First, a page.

The fifth housewife

In the "Desperate Housewives" finale, Mary Alice returns -- sort of -- and Wisteria Lane gets more twisted than we'd ever hoped.

By Choire Sicha

Published May 23, 2005 8:11PM (EDT)

Desperate Housewives could be "Blue Velvets" Act II.

INTERIOR, A FORMAL DINING ROOM. It is 20 years later. Through the window, we see a lawn, a white fence, and firemen floating by, waving in slow motion from the back of their truck. BREE, as pale as an ice sculpture, is polishing her silverware set. Her lips are pulled tight, her face is too thin -- but her house is immaculate.

Well, at least it could have been.

Last nights season finale stomped mercilessly through suburbia like, well, that thing in the jungle in "Lost." And the Fearsome Hausfrau Four are now officially five: Mary Alice, the dead one, has reappeared to settle her remaining corporeal business -- the central mystery of the first season, the events surrounding her season-opening suicide. To the finales credit, it coughed up almost as much plot as youd get if you held Aaron Spelling upside down and shook him vigorously.

"There is a motive to every mystery," began one of Mary Alices usual  and appalling -- voice-overs. "An answer to every question." And "All you have to do is take a closer look." And "Love, laughter, friendship and, sadly, secrets." Sure, sure.

Mary Alice, it turns out, is actually named Angela -- and, even before she found quiet, peaceful (ha ha) Wisteria Lane, she was, she says, leading "a life of quiet desperation." She took out trash, made breakfasts for her husband, Paul, and worked in the evenings at a hospital. Wow, that is quiet and desperate! The mass of (wo)men, apparently, lead lives of little errands and casual consumption.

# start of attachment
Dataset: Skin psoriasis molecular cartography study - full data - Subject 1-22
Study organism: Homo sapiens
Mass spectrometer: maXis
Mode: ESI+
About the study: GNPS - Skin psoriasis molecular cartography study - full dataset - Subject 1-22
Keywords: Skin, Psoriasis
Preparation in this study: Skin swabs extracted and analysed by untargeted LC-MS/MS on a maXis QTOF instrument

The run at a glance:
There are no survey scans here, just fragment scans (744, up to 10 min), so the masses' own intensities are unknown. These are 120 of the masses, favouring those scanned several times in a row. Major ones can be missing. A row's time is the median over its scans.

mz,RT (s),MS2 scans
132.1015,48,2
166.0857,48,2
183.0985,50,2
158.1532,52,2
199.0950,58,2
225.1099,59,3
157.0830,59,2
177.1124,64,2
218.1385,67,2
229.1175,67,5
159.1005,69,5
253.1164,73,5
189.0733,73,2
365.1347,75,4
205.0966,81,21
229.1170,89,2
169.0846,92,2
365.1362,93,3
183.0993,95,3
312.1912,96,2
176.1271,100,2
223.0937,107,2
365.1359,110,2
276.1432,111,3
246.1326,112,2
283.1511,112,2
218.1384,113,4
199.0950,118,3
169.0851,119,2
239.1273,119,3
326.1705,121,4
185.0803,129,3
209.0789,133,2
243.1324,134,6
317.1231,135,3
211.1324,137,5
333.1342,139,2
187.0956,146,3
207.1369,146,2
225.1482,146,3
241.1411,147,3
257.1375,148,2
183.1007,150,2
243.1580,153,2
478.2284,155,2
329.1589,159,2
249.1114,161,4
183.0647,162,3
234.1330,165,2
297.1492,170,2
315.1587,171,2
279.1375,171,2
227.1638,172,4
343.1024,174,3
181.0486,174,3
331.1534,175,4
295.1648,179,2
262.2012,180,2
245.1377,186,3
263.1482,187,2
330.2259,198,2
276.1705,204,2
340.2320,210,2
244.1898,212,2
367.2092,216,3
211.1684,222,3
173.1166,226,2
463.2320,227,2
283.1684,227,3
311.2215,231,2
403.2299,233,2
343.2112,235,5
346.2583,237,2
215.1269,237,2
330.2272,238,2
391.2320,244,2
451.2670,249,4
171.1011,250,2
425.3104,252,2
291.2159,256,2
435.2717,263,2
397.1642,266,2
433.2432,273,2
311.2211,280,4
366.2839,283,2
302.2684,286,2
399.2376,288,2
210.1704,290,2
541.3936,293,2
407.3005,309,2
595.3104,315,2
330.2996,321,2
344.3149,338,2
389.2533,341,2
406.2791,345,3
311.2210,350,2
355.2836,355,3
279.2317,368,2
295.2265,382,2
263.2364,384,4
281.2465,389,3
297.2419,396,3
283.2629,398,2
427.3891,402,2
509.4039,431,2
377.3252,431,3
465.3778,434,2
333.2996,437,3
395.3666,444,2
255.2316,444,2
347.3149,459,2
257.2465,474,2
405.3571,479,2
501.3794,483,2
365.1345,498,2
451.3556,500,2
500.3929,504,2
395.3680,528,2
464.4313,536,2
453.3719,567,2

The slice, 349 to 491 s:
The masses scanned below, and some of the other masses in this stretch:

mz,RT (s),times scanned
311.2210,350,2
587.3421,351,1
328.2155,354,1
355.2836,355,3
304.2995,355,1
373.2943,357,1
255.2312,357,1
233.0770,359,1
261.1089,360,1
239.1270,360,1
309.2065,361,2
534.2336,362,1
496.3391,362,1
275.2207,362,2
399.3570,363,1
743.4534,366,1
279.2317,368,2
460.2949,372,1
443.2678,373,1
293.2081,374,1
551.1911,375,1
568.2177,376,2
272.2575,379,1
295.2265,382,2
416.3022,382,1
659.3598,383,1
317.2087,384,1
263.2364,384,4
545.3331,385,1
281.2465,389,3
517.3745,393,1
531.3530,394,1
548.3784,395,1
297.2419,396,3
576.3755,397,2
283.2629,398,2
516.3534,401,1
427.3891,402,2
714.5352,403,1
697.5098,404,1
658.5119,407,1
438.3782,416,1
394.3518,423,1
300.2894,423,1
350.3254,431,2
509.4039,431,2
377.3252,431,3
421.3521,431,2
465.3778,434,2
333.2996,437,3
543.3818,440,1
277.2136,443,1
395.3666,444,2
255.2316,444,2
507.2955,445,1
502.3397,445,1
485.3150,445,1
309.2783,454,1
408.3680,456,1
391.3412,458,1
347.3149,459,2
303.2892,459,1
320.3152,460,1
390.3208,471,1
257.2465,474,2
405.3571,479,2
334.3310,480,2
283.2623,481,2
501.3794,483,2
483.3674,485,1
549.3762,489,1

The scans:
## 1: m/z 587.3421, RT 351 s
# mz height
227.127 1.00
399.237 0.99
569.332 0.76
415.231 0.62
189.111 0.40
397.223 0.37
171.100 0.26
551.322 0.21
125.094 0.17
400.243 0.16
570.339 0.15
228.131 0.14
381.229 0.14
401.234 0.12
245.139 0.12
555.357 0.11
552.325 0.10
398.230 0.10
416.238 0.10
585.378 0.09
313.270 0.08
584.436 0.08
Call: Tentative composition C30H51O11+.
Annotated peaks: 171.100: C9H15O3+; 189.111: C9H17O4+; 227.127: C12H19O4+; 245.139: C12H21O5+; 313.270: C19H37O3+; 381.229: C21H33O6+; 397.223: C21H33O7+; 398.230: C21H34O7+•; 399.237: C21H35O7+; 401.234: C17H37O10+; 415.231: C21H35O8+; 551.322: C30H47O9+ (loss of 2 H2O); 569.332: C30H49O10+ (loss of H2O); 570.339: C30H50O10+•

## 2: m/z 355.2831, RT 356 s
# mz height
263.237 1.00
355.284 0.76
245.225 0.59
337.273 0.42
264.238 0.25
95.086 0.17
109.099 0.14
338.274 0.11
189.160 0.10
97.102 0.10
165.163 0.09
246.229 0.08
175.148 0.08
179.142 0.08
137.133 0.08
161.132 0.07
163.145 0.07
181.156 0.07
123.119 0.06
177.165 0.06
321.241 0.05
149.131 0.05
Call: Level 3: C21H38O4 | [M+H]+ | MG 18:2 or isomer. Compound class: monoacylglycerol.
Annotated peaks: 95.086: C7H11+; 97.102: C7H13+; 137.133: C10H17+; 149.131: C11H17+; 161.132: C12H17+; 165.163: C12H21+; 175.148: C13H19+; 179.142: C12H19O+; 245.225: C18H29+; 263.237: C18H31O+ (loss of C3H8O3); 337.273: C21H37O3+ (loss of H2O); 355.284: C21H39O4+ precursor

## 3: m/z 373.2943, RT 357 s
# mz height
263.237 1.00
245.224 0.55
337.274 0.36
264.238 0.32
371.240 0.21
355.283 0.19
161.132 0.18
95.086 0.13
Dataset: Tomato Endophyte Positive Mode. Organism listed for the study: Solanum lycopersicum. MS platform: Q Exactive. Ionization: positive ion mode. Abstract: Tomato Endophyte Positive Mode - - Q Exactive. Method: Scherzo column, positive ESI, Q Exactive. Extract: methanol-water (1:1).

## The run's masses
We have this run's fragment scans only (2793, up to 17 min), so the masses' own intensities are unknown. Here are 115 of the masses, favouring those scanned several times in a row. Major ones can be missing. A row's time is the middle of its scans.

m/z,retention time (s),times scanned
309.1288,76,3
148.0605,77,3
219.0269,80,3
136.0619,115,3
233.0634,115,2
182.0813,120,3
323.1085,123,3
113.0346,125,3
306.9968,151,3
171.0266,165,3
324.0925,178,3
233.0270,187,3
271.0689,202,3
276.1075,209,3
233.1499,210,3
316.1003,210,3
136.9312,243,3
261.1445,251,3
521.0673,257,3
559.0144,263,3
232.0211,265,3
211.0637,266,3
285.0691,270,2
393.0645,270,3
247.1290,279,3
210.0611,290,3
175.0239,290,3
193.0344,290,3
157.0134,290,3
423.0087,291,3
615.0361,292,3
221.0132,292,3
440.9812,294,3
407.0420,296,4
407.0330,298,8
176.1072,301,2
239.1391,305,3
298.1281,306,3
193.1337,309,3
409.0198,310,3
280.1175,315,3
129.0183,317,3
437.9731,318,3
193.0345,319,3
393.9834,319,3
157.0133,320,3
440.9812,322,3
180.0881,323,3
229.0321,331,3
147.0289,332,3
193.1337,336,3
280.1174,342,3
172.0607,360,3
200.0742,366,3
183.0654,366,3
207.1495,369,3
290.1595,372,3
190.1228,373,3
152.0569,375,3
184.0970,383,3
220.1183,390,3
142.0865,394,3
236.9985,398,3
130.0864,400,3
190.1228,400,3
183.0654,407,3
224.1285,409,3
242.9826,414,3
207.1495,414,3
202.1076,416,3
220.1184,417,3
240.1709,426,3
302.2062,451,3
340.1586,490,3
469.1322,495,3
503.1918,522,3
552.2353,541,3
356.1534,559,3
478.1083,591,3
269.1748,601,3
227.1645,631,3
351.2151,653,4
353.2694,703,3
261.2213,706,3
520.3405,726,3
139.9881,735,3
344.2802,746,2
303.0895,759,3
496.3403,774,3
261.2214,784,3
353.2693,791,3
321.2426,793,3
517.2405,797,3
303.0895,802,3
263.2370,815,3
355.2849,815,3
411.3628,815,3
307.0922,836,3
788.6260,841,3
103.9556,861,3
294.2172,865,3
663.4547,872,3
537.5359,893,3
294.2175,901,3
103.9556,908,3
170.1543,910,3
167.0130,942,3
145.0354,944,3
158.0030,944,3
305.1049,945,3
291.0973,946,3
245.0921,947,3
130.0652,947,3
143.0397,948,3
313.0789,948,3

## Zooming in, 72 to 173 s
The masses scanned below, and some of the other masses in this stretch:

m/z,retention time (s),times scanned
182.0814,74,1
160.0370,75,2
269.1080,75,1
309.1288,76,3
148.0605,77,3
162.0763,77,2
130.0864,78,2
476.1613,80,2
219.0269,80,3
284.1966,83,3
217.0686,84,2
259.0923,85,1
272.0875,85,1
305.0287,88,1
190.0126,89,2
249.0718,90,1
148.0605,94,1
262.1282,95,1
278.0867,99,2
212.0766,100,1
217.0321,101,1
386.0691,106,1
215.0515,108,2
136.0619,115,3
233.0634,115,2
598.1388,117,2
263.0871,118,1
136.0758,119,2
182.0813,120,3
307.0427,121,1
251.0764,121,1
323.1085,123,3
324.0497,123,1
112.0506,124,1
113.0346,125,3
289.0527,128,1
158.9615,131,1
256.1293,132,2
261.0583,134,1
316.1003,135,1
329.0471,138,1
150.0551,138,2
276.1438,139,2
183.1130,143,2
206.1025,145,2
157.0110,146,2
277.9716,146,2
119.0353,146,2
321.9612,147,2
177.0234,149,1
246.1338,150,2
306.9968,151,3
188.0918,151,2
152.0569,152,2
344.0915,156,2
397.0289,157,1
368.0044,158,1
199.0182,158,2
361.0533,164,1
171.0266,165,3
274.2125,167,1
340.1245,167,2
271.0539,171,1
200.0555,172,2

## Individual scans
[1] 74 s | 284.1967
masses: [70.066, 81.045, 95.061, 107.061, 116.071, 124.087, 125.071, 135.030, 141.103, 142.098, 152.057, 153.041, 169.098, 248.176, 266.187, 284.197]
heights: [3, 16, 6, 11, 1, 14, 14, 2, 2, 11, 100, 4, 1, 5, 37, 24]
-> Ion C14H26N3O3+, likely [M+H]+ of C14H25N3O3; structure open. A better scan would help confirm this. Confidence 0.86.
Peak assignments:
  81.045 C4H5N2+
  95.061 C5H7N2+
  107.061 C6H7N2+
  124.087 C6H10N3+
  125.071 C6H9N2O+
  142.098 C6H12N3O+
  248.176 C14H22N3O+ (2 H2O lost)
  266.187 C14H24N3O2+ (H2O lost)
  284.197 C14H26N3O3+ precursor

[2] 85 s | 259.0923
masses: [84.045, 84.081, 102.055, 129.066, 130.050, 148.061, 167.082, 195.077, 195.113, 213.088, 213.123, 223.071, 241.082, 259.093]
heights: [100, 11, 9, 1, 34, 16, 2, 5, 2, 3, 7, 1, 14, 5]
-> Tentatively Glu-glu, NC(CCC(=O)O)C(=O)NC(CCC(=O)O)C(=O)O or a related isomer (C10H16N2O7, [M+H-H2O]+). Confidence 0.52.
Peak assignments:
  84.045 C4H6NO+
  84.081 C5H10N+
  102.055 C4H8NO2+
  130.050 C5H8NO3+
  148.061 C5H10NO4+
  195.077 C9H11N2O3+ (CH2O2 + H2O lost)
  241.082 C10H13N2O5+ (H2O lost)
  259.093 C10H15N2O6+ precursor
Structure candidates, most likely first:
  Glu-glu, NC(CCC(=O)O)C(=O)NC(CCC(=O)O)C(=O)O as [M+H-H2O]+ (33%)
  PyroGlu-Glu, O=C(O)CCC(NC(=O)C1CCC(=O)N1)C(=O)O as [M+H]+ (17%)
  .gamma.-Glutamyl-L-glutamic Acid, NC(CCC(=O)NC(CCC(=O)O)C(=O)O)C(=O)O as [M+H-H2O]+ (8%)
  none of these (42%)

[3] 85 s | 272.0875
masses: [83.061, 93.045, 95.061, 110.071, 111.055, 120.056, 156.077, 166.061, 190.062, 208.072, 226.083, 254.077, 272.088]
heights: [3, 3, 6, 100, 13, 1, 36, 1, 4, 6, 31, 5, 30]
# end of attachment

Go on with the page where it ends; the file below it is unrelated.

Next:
But we knew that, or we wouldnt be watching a network that literally cannot air programming for more than five minutes without a commercial break for Coors or Quiznos. FIVE MINUTES! Its disgusting and outrageous! Wont someone do something?

Anyway. This chick named Dierdre shows up; apparently Mary Alice knows her from when she worked at a drug clinic or something. Dierdres all cracked out, and needs money. "Youre using again, arent you!" says Mary Alice/Angela. Mary Alice opens the door to show her out, but Dierdre says, "Ill sell you my baby."

Her husband is opposed, but Mary Alice gives him the hand -- literally, "Stop in the Name of Love" style -- and slowly closes the door.

First of all: what? Exactly how hard is it for a suburban white couple to get their hands on a baby -- even one of those admittedly more expensive little white ones? Is that the crack whores old standby for cash -- barge into any random persons house and grandly announce, "YOU MAY PURCHASE MY WOMBFRUIT!"?

Long story short: Zach, the troubled pseudo-foundling son of the suicide Mary Alice, had been named Dana by his mother Dierdre, which clears up some of the shows earlier misdirection about a dead baby girl in the family named Dana. (Or, as he puts it to Susan later, as he holds her hostage: "I never had a baby sister! Im Dana! They stole me and changed my name! Everyone lies to me!")

But back then: "We were as happy as any family could be," Mary Alice v.o.s. "Until one night, three years later, when there was a knock at our door. And I was desperate once again." Mary Alice, perky with her kicky new name on Wisteria Lane, is chopping vegetables. There is talk of putting in a pool. But at the door, its Dierdre, the baby-selling junkie-whore! Over coffee -- Hazelnut Belgian Cafi? Suisse Mocha? Havana Guano? Which International Coffee could it be? -- "I spent a lot of my fathers money hunting you down," says Dierdre. "I kept our little secret. As you can see, Ive gotten myself cleaned up."

"You cant have him," says Mary Alice. "If you think Im giving my baby to some junkie youre crazy." Someone is called a self-righteous bitch. "LEMME SEE YOUR ARM," says Mary Alice. (And this is where you start wishing one of the other Housewives were dead instead, because this Mary Alice chick is totally fun-nuts!) Paul throws Dierdre off the stairs. She beats him rather wanly with a poker. Mary Alice puts her hand over her mouth, in that time-honored "Housewives" gesture of shock and ethical transformation.